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I didn't say anyone was saying anything to contrary. It was simply a preface to what was to come...

Arpeggiated chords do lend themselves to the motion, and color of the music. This lends to the satisfaction/dissatisfaction of the listener, depending on the tastefulness. Intellectualizing these chords, and saying they are dumb, is your opinion of the aesthetic it provides. False? That is your opinion, not a fact. Good for you, or not good for you, whatever. It's still your opinion of the overall sound, and whether or not you appreciate it. Many people are satisfied by it regardless. Many people are satisfied by many things, that their sensory perception takes in...Other people aren't satisfied by the same things. Overall sound is aesthetic - and what contributes to the overall sound? Anything... I bring the point of simple, vs complex because you seem to think simple is unimaginative. It depends on it's context, for one. These things can still be done well, or poorly. It's still subjective.

Many artists have 'simply' generated so-called masterpieces through trance. These same people are much more spiritual in nature, and don't claim for them to be their 'ideas' at all. This is what I mean by 'tuning-in' to yourself. You are actually tuning in the creative stream. A person can develop themselves, in this way. Therefore gaining 'talent' that wasn't theirs to begin with. So, not everyone is born this way, in the same way nobody is 'born a buddha, or guru', or master of a craft. Their talent, or predisposition may set them on their path to greatness earlier than others, however. It's a combination of this, and your dedication, and passion. It doesn't mean that not everyone can achieve such. Though, this is only true, if each individual is disciplined. Not just in their craft, but in all areas of life. The undisciplined fail at their dreams, because of whatever they allow to distract them. Distractions arise in many different ways, and keep the person from seeing what they need to be doing, and what is best for them in that time in their lives... ... ... Just saying...this is relevant.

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Whatever.

I think that musical development in what sounds 'good' or 'bad' is based on the music that you are surrounded with as a child and the reactions of loved ones to it e.g. you listened to a lot of heavy metal, your parents liked it so you are inclined to like and produce music that is similar. That's my theory, and it's not particulary innovative or even relevent.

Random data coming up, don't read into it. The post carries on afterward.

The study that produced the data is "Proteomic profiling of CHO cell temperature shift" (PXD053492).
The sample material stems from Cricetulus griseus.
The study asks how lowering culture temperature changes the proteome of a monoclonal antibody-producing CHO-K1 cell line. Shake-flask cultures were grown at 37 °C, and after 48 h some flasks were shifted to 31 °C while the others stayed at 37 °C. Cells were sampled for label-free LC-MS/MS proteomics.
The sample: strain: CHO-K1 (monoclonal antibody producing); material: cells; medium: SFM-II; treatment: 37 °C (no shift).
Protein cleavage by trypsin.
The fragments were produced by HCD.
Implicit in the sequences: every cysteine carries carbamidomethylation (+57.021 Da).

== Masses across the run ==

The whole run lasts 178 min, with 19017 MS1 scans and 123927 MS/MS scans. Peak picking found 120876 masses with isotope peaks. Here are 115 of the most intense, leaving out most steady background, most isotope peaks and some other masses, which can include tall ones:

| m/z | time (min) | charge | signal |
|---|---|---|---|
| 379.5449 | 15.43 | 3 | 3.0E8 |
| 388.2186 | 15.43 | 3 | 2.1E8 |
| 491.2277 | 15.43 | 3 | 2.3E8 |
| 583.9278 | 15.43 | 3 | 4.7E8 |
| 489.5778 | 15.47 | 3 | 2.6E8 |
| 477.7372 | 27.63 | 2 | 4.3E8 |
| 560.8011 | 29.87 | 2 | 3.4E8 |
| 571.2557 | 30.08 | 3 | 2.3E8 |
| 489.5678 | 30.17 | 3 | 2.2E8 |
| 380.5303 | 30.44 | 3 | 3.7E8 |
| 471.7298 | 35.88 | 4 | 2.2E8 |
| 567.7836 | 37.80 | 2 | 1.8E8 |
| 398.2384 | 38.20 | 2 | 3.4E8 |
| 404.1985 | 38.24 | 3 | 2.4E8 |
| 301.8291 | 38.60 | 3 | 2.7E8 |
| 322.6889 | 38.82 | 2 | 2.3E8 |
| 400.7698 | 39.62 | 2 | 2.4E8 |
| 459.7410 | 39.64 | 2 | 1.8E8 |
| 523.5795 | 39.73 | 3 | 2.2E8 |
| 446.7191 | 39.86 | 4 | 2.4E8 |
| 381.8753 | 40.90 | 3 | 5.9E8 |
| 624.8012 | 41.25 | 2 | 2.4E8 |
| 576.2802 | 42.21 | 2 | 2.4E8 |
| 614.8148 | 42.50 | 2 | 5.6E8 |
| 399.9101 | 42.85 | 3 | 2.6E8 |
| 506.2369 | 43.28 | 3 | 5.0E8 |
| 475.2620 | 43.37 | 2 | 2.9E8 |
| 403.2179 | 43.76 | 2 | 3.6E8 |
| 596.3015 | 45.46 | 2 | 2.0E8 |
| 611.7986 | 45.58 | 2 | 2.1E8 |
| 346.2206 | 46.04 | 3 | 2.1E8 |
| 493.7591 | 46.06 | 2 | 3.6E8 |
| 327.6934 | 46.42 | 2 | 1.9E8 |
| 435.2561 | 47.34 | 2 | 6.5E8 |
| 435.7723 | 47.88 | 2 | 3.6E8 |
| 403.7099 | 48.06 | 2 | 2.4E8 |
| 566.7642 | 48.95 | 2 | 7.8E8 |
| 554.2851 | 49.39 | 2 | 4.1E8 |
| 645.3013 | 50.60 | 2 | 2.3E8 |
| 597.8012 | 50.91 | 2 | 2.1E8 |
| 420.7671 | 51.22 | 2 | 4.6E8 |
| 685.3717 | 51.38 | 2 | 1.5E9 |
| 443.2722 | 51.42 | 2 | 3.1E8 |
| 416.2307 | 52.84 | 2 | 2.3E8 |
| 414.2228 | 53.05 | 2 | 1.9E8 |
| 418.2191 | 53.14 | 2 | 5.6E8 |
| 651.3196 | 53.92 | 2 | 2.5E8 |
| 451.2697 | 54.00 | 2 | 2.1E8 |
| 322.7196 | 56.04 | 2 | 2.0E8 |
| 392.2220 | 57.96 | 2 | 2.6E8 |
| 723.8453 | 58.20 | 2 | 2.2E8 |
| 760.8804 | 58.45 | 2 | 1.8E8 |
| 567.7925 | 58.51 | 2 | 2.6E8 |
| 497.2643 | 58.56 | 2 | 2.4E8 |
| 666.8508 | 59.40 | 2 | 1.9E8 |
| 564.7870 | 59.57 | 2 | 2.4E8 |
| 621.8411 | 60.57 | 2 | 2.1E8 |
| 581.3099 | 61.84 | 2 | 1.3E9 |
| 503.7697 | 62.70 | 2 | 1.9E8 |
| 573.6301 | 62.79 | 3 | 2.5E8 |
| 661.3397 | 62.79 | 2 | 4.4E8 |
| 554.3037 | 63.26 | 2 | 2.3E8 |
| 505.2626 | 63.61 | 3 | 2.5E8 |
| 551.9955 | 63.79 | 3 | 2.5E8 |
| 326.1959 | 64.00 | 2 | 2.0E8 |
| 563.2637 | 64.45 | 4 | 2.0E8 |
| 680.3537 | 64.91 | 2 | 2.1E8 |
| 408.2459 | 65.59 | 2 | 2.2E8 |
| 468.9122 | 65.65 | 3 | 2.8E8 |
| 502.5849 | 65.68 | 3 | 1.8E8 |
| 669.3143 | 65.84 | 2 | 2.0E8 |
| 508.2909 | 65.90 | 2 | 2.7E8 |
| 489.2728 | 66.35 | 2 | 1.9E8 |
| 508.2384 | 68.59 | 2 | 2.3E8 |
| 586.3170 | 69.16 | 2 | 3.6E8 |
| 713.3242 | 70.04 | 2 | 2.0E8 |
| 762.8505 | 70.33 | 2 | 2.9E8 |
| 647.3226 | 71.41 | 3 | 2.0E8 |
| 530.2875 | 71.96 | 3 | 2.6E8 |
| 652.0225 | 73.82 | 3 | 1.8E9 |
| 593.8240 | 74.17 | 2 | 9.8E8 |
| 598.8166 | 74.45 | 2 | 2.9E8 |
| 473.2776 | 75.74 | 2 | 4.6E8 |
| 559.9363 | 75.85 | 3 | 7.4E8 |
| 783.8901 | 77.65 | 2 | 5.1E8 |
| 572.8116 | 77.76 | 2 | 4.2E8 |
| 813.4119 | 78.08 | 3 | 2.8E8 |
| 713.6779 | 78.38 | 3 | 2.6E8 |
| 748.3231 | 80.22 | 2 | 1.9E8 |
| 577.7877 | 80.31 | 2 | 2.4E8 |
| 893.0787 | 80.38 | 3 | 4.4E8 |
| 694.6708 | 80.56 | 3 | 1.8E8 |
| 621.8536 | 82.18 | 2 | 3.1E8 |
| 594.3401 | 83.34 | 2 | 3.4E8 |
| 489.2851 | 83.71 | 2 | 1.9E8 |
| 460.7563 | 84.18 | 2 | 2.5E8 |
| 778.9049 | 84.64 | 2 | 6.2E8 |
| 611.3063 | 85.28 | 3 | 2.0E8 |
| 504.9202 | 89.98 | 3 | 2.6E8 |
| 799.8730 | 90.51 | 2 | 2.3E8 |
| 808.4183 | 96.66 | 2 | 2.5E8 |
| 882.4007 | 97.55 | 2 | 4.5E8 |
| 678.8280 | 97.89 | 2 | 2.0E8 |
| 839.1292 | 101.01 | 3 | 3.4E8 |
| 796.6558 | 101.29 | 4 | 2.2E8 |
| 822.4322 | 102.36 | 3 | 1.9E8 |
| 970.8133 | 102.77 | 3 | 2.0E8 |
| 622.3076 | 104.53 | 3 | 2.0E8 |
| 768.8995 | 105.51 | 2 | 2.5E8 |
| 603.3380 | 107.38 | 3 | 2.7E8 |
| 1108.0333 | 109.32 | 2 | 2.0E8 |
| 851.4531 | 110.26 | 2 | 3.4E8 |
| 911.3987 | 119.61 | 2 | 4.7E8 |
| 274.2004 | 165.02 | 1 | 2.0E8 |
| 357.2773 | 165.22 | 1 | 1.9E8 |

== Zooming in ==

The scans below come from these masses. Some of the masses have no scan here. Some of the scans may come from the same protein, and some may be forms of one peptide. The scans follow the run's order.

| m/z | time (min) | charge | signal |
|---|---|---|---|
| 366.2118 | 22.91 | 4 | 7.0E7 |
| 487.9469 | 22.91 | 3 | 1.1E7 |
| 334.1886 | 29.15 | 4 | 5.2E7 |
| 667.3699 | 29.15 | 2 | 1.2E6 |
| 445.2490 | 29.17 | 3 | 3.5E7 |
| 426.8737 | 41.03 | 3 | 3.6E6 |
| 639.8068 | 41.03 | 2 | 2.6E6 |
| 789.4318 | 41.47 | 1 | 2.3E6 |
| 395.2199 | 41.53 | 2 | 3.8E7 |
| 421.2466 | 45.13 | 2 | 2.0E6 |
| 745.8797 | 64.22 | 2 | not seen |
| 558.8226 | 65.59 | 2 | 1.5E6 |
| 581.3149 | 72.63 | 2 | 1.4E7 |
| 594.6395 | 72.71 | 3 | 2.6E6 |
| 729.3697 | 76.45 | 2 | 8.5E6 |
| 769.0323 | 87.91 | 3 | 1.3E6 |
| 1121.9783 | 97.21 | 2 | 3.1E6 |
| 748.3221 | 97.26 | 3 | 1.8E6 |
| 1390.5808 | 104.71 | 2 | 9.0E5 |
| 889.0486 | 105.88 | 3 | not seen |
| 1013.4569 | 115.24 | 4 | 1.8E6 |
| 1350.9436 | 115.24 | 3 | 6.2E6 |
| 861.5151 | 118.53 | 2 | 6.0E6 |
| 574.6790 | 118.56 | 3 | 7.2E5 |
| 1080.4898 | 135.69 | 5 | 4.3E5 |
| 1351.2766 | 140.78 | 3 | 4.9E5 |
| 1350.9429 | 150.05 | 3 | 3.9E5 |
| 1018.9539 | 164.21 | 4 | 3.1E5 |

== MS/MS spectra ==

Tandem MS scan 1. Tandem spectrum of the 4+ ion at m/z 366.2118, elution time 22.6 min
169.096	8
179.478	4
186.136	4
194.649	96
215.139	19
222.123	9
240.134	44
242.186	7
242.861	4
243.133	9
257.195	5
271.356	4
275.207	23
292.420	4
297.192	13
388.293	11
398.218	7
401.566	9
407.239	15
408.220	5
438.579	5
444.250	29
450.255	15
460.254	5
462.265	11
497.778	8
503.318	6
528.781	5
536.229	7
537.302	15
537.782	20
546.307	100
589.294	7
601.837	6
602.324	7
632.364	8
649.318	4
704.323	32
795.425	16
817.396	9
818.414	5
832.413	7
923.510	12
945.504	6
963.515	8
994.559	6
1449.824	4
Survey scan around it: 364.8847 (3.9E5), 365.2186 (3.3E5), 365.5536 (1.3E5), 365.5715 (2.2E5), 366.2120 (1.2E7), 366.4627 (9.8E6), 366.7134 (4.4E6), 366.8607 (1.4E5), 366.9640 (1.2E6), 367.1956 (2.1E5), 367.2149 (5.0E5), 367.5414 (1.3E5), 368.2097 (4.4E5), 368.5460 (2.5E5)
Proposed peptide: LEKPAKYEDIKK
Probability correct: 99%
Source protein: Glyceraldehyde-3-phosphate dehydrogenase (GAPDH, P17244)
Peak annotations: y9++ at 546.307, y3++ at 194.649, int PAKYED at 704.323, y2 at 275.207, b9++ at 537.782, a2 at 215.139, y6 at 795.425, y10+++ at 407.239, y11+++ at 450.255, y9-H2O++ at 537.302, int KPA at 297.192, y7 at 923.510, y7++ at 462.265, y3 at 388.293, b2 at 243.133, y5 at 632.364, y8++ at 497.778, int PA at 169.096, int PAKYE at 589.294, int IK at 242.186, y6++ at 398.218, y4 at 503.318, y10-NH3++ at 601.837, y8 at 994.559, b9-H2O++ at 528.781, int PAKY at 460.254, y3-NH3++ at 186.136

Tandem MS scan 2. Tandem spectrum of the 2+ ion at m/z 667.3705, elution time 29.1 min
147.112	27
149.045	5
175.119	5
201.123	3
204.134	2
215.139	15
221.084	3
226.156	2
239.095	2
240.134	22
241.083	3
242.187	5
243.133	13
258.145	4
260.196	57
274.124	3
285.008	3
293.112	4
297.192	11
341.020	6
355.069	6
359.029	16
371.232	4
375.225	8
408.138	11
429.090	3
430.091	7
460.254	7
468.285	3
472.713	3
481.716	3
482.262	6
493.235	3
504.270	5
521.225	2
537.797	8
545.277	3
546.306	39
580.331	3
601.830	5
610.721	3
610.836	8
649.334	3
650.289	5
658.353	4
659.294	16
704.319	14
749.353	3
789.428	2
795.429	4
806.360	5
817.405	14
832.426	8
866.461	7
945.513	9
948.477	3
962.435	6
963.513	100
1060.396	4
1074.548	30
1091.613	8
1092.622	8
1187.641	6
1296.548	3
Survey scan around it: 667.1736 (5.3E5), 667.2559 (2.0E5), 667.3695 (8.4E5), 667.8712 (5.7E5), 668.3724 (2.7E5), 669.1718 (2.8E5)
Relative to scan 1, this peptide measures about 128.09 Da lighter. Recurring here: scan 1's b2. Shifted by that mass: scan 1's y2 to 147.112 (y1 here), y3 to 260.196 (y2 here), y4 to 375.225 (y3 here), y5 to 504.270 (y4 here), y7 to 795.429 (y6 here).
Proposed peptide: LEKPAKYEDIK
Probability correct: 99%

As for the original question, I'm slightly offended when people try to claim that I am gifted because it implies that I didn't work very hard to get where I am because I never had to. I have worked a lot to get myself this far, and it isn't very far at all. Saying I'm 'gifted' depreciates my effort.

I think that you can be a great composer whether you were born with it or not, it just depends upon whether you want to be a composer. Anyone can do it if they work hard on it and really try (how cheesy is that?).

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Maybe one should ask oneself how your view of talent affects yourself? How will your view benefit yourself?

If you decide that (this somewhat diffuse concept of) talent exists and is a factor you better decide that you are madly talented, gods gift to whatever you do. No need to check with reality.

If you think you lack in talent still you will probably continue doing what you like to do, as in this case write music. But that attitude might eventually make you perform worse and worse, or at least make things go slow, and thus prove to yourself that you lack talent.

Of course there are differences in how easily we grasp things, but my opinion is that very many can become great at what they decide to do, and for a few it will be difficult. By great I mean create great things, not become an icon remembered for hundreds of years. Once a field is chosen time is important. If you start at the age of three you will have a lot of experience when it is time to become professional. Then you need to surround yourself with the right environment so you get inspired and so you eventually give chance a possibility to make you very successful.